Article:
Williamson County will close the week with 41 new COVID-19 cases Friday. 

The state's official tally now stands at 4,055, up from Thursday's count. There are 1,167 active cases, meaning 2,861 have recovered. 

27 people have died, and 47,131 negative tests have been processed. 

The Tennessee Department of Health has reported a total of 139,175 cases of COVID-19 across the state, up 1,669 cases since Thursday on 29,005 new test results. 

Of the total cases, 102,686 people have recovered, 6,255 have been hospitalized and 1,549 have died — up 1,719, 99 and 61, respectively, from the numbers 24 hours earlier. Friday marked the highest number of deaths the state has reported in one day since the start of the pandemic.

The number of active cases in Tennessee has remained relatively flat in the past two weeks, signaling a slowing of the virus’ spread as testing volumes recover from backlogs and the statewide positivity rate incrementally drops. On Friday, the state reported 36,609 residents are currently infected with COVID-19. 

The number of patients hospitalized with COVID-19 has fallen nearly 10 percent from the figure two weeks ago, with the state reporting 965 people currently hospitalized throughout 104 facilities and making up about 11 percent of all hospitalizations statewide. Another 184 hospitalized individuals are awaiting test results.

In terms of capacity, the state reports that 17 percent of inpatient beds and 16 percent of ICU beds remain available. Nearly 67 percent of the state's ventilator supply — which was low in March until officials acquired about 1,000 more — is still available. 

VUMC lands $34M grant for COVID-19 treatment

Vanderbilt University Medical Center announced Friday it has been awarded a one-year, $34-million grant from the National Center for Advancing Translational Sciences related to COVID-19.  

The center, a part of the National Institutes of Health, is providing the grant in an effort to conduct a nationwide study of “convalescent plasma” as a treatment for the coronavirus, according to a release. The trial will test whether infusions of the plasma, the liquid part of blood collected from COVID survivors, can help other hospitalized patients with the disease. The plasma contains antibodies against SARS-CoV-2, the virus that causes COVID.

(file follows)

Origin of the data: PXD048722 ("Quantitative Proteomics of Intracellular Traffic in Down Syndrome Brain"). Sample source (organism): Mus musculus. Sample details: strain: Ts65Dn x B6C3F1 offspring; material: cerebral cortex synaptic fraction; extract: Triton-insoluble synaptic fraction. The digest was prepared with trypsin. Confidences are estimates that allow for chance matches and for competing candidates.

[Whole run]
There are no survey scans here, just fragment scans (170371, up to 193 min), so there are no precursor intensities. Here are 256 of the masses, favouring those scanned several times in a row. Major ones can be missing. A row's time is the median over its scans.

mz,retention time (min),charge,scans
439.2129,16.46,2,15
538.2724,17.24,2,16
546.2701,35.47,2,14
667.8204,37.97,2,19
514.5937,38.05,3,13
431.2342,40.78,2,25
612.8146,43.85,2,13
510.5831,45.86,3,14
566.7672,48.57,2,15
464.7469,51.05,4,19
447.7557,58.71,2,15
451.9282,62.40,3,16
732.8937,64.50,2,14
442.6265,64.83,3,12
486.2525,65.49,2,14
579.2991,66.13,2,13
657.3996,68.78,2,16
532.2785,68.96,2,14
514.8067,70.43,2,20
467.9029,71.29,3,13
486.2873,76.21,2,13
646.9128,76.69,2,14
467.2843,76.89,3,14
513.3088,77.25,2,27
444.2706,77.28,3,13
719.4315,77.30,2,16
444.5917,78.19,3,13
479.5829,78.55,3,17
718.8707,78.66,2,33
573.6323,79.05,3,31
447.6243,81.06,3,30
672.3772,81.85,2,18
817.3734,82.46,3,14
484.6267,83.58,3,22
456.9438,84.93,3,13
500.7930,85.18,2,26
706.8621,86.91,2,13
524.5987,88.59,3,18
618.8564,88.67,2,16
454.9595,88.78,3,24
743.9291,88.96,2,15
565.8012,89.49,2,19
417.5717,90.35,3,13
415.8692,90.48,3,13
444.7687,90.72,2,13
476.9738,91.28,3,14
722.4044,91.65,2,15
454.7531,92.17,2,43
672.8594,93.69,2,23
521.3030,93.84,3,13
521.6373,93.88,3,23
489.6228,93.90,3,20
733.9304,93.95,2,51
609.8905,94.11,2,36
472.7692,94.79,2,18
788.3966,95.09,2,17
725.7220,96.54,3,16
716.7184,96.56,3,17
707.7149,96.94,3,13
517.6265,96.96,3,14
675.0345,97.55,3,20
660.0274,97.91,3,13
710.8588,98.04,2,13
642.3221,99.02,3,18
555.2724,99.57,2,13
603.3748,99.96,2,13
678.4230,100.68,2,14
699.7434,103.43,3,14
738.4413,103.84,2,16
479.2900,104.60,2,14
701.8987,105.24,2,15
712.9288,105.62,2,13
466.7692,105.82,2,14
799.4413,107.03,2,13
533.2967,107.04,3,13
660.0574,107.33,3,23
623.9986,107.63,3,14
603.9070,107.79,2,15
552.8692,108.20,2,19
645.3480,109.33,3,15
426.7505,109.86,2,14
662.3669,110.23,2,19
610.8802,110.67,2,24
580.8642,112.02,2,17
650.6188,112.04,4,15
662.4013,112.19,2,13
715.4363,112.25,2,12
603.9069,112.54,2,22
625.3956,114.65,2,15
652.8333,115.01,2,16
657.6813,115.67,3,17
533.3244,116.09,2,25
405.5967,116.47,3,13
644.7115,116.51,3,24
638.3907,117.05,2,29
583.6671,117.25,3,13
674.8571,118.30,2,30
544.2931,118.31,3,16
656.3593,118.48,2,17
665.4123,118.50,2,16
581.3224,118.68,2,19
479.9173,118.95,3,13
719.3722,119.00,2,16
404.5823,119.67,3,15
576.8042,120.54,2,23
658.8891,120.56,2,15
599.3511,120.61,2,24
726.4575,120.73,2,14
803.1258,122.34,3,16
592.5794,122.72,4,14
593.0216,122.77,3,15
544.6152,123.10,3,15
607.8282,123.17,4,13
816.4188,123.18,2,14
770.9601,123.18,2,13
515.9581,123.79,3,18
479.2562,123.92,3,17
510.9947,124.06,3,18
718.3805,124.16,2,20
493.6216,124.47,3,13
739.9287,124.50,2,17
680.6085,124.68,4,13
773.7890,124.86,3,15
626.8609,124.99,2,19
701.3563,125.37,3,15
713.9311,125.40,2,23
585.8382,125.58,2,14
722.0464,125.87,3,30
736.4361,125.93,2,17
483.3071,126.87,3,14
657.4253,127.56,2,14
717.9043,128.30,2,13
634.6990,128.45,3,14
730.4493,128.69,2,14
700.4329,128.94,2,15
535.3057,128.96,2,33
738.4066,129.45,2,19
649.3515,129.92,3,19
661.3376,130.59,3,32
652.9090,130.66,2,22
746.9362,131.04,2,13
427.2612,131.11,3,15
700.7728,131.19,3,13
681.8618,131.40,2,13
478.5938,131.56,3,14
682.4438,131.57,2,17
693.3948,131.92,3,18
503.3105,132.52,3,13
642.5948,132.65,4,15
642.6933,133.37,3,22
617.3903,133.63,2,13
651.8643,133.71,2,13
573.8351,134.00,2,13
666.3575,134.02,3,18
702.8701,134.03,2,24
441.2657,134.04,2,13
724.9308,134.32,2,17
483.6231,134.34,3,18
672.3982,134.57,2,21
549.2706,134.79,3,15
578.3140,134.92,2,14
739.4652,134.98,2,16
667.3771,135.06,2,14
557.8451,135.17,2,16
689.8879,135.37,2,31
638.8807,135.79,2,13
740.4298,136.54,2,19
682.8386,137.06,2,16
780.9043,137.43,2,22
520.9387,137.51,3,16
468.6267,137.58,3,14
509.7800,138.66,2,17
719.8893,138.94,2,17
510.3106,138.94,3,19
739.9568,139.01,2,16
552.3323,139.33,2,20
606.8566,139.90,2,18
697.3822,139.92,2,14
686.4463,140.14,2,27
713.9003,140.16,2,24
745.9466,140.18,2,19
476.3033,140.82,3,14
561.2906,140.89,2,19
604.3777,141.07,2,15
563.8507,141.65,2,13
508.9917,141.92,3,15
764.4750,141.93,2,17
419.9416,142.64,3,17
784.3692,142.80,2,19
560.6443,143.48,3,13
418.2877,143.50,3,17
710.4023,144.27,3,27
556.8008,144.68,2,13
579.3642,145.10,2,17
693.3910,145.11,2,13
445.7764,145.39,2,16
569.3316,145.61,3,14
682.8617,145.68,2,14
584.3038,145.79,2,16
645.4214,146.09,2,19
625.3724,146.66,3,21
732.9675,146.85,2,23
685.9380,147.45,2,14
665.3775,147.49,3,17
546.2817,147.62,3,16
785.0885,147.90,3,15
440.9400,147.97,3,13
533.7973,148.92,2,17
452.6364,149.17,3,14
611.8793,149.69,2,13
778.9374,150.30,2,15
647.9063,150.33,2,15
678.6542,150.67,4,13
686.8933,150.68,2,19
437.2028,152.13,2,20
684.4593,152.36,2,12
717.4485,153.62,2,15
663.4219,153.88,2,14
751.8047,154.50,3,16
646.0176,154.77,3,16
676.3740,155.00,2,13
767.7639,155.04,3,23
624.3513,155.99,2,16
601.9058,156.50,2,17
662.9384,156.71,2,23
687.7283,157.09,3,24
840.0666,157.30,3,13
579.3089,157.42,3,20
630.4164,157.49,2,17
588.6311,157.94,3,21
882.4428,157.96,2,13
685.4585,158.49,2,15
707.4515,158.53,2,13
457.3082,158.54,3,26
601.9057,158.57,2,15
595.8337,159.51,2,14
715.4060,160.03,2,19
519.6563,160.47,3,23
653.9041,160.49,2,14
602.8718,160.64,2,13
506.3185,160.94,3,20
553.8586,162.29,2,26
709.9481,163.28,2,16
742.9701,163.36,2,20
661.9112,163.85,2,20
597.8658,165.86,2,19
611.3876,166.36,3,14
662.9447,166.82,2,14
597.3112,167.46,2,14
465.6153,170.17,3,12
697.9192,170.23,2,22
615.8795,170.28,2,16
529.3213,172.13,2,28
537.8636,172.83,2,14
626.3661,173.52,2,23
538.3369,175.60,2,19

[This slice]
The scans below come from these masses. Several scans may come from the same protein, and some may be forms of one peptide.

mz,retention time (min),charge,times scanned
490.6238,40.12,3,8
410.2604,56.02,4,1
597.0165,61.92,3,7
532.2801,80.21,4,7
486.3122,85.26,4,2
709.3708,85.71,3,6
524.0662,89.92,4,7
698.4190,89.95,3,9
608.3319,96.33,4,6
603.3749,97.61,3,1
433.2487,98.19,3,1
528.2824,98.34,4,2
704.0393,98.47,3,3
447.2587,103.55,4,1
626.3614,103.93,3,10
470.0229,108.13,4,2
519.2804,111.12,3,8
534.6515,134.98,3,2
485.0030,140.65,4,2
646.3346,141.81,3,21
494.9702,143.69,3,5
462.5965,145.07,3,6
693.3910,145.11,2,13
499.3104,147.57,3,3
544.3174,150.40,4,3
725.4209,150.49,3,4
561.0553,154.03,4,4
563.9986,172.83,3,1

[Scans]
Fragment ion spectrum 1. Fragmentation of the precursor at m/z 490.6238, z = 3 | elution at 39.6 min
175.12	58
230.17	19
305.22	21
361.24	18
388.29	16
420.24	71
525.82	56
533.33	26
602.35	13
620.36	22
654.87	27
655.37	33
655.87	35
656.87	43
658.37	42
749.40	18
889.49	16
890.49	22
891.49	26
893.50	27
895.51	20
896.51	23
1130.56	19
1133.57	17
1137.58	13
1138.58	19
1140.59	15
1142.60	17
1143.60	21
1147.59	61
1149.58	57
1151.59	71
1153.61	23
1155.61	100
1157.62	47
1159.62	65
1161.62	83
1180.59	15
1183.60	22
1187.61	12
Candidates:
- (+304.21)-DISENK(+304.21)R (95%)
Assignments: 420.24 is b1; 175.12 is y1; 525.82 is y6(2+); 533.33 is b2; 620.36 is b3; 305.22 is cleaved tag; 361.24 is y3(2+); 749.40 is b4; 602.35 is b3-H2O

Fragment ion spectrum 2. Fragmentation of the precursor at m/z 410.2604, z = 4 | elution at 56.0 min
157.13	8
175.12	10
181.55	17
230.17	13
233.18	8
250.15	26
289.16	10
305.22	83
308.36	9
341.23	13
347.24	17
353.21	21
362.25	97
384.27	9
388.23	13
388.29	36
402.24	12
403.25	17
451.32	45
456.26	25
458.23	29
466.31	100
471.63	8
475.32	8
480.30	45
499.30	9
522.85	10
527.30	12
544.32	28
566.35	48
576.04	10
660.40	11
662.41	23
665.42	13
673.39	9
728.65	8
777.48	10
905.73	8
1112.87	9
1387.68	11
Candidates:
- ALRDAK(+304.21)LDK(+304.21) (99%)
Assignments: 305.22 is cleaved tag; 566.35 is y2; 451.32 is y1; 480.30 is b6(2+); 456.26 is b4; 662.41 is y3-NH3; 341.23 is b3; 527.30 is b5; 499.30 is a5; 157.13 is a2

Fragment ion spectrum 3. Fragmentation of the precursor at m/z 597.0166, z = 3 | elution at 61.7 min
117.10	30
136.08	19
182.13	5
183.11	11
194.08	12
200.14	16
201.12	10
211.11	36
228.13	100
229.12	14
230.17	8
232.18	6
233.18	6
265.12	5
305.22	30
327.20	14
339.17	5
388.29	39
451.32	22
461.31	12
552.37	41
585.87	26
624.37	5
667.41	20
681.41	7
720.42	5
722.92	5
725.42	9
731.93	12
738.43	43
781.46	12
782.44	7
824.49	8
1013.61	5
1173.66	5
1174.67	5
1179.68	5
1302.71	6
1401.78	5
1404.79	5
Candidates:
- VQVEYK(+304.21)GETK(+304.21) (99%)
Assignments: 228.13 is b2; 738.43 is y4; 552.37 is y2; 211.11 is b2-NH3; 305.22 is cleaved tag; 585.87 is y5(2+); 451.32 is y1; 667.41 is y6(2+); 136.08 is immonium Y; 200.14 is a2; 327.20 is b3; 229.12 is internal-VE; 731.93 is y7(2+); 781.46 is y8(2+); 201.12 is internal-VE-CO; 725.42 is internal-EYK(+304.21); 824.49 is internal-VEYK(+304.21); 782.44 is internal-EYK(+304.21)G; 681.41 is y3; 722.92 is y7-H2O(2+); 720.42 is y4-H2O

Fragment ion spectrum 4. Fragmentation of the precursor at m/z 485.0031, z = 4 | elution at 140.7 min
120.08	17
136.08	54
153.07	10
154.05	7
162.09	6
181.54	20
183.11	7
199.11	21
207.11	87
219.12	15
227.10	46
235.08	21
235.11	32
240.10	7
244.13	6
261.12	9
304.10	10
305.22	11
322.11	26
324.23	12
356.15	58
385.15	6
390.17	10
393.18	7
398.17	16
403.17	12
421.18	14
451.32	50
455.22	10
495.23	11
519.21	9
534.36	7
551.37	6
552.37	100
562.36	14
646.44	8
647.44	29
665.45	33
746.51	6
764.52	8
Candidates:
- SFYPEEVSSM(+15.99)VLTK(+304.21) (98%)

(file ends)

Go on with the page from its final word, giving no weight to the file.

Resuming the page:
VUMC’s Dr. Todd Rice and Dr. Wesley Self will lead the study, which will recruit 1,000 participants at about 51 sites across the country. The goal is to complete enrollment by Oct. 31 and report results by November.  

“As doctors, we continue to lack adequate therapies to treat patients with COVID-19,” Rice, associate professor of medicine and director of VUMC’s Medical Intensive Care Unit, said in the release. “Convalescent plasma could offer promise, but we must answer this question rigorously in a randomized trial, especially for the sickest patients at increased risk of mortality.”

State officials warn of cybercrime spike 

Gov. Bill Lee and Tennessee Bureau of Investigation Director David Rausch on Thursday warned of a reported increase in cybercrimes committed against children, a trend they attributed to an increase in internet use related to the pandemic.  

So far this year, the TBI has logged 450 cyber tips, which according to Rausch is “quite an increase.” 

“With more young people on the internet it opens a large door for potential bad actors,” he said. 

The agency has reallocated special agents from other units to focus on the trend, he said. Additionally, the TBI is working with the state Department of Education on a response plan. 

State seeking permission to share school-level data 

In yet another pivot, Gov. Bill Lee and Health Commissioner Lisa Piercey said Thursday that they are seeking permission from federal authorities to share school-level data related to COVID outbreaks. 

Initially, the administration balked at sharing the information, citing privacy concerns. State officials later said they would share the information before backing off again earlier this week. 

“We want to make sure we’re crystal clear on what is and is not allowed for our state before we do that,” Piercey said.  

So far, the state has released county-level data about school-aged children who’ve contracted the disease but have not released numbers from specific schools as some parents have called for. Some school districts are proactively releasing the information, though state leaders have said federal privacy laws prevent them from doing so.  

This post originally appeared in our partner publication, the Nashville Post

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